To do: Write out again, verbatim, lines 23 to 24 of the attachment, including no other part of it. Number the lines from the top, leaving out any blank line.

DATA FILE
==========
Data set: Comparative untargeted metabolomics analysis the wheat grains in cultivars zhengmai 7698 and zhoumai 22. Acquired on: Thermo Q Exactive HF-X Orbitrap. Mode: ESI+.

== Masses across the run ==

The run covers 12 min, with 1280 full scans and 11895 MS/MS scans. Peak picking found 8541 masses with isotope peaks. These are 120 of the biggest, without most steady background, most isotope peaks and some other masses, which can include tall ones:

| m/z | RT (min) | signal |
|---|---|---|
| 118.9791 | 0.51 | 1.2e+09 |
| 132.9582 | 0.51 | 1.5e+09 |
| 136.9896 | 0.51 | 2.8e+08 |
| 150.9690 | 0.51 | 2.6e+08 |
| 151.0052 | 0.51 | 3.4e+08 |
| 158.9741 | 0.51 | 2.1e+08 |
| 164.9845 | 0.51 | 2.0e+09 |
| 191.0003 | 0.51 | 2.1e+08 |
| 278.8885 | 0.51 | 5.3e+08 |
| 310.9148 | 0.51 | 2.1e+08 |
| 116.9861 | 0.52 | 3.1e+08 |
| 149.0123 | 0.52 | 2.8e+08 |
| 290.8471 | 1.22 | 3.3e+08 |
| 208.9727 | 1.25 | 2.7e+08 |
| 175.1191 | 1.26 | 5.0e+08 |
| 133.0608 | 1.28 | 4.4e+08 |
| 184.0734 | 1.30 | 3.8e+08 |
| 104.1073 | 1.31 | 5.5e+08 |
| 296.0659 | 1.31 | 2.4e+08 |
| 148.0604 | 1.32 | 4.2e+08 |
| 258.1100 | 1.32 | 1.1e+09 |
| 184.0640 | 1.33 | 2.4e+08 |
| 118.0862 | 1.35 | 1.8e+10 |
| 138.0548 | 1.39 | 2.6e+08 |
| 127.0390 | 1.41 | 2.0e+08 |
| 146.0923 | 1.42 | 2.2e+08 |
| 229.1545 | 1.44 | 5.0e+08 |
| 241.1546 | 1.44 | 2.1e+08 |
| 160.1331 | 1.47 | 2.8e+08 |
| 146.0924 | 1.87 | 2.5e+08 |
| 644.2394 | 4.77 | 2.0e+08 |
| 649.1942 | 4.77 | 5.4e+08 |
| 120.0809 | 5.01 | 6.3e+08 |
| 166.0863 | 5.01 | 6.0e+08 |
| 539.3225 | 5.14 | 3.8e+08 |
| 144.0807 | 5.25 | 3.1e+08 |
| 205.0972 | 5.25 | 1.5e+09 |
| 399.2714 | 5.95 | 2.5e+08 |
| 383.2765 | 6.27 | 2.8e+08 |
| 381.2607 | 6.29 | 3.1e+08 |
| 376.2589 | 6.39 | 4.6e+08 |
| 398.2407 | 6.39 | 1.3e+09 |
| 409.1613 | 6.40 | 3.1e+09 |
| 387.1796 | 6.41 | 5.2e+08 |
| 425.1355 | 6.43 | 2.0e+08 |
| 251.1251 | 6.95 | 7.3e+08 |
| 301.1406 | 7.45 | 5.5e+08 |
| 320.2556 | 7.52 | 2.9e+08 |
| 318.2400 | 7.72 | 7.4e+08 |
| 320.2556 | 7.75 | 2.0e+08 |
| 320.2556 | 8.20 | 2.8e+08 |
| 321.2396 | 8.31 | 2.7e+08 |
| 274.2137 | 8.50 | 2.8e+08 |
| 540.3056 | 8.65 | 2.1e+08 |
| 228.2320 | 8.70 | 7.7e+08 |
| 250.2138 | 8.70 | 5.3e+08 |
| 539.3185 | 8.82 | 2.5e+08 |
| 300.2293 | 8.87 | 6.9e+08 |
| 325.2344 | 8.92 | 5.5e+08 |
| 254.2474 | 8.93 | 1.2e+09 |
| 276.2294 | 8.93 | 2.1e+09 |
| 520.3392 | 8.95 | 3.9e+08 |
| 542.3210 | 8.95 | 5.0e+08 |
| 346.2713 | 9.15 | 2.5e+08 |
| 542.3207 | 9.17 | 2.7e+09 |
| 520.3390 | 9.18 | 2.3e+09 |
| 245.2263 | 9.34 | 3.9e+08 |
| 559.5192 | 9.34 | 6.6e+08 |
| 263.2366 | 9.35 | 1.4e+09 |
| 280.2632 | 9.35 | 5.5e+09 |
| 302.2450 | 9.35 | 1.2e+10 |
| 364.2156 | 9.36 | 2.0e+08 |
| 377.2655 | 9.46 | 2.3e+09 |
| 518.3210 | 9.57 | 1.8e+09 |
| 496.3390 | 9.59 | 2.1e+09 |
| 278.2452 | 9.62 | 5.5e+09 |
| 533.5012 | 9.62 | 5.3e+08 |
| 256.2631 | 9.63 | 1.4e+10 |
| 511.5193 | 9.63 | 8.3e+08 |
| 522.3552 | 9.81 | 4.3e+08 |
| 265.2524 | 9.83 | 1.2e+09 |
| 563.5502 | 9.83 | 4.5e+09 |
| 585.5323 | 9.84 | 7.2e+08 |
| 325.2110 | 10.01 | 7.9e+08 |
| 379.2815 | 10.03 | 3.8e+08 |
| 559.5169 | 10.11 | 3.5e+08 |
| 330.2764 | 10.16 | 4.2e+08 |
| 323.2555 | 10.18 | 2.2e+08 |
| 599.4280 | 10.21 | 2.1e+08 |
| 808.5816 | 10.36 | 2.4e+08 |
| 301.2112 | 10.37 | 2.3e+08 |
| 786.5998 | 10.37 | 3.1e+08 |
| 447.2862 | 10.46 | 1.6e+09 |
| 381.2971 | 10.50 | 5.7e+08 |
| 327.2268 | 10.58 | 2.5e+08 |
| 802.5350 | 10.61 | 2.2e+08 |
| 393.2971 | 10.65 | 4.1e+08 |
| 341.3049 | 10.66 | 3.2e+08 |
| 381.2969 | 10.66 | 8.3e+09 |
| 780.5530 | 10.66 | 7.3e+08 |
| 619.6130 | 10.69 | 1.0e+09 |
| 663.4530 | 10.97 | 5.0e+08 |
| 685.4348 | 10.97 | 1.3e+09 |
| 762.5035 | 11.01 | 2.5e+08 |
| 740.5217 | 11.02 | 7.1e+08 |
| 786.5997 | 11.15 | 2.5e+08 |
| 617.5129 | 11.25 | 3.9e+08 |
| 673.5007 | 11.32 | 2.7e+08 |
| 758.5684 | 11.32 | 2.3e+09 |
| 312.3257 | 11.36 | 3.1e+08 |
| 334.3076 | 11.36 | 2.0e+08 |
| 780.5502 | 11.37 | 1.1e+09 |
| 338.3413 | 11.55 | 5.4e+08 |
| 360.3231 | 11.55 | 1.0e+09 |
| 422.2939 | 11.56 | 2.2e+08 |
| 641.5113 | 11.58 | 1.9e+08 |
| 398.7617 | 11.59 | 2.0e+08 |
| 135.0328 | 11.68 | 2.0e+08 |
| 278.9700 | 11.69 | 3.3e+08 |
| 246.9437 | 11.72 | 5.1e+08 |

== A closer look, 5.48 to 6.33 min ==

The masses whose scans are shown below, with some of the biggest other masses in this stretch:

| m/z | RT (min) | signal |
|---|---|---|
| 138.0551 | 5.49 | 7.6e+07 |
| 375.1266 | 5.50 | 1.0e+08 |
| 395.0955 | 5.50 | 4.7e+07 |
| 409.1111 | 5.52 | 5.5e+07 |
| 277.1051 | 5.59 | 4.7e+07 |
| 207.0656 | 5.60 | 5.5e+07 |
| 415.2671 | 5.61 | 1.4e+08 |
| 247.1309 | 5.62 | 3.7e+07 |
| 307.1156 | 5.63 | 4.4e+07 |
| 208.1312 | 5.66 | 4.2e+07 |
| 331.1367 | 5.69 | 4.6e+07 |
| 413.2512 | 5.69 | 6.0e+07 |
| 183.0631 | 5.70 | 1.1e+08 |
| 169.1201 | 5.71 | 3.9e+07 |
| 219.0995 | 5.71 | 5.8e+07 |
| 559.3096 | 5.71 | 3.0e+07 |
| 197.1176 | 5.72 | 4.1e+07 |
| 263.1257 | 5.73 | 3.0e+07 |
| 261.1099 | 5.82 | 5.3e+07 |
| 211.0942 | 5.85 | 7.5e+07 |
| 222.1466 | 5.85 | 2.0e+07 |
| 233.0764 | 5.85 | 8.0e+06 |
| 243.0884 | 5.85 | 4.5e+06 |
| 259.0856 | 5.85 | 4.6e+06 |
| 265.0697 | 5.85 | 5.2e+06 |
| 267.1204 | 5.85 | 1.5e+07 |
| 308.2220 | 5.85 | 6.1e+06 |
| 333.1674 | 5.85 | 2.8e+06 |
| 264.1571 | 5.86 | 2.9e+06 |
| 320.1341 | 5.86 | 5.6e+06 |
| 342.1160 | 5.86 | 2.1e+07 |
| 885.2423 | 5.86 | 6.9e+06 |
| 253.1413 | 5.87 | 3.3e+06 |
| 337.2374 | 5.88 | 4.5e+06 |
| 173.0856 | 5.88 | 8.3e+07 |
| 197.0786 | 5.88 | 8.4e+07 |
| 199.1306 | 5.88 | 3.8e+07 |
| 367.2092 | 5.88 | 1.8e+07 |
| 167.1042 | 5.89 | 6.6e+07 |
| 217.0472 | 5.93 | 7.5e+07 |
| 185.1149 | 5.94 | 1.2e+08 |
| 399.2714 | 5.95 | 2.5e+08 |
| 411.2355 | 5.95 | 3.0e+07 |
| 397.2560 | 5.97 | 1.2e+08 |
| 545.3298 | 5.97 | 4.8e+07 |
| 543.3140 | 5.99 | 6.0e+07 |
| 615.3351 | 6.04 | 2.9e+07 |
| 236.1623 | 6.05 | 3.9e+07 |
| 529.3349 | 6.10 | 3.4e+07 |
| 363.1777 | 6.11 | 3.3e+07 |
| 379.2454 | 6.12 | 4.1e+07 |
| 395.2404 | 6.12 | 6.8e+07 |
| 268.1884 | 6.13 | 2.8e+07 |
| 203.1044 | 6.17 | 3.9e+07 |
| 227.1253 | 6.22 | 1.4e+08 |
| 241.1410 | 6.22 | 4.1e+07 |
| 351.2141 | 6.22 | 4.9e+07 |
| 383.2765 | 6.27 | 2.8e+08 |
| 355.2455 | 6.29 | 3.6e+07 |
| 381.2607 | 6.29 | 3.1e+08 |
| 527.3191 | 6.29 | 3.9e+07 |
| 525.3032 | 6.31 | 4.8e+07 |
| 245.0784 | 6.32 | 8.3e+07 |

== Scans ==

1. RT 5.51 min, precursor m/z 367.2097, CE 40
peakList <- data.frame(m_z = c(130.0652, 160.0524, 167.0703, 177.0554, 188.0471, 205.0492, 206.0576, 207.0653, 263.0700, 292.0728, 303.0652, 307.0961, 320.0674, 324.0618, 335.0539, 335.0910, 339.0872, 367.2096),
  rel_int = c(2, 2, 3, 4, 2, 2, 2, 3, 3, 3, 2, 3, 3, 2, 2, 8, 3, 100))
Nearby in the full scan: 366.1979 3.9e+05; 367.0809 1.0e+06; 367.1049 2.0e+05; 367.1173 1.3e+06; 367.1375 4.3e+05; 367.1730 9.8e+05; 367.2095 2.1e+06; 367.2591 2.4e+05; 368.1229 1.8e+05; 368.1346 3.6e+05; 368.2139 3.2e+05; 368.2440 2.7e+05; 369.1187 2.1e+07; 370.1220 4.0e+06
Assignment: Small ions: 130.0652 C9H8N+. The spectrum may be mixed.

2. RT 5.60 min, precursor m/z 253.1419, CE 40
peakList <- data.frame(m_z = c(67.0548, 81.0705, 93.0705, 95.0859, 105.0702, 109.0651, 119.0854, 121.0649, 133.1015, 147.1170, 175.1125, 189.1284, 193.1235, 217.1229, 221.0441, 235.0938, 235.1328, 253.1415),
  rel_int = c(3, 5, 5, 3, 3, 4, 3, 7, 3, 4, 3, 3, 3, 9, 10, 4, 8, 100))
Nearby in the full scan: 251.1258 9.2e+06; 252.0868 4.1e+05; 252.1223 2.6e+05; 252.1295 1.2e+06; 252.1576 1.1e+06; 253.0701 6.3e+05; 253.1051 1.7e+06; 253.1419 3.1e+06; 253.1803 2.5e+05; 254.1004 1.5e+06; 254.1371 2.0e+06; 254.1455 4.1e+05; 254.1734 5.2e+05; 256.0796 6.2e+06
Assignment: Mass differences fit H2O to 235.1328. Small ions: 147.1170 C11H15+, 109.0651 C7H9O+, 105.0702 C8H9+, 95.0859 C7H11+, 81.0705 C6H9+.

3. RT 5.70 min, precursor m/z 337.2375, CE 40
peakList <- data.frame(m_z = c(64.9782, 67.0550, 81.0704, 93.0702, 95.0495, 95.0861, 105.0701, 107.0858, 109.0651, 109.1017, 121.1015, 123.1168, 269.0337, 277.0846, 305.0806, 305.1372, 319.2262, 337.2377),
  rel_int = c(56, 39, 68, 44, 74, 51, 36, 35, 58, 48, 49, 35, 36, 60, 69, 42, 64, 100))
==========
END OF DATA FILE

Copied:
| 104.1073 | 1.31 | 5.5e+08 |
| 296.0659 | 1.31 | 2.4e+08 |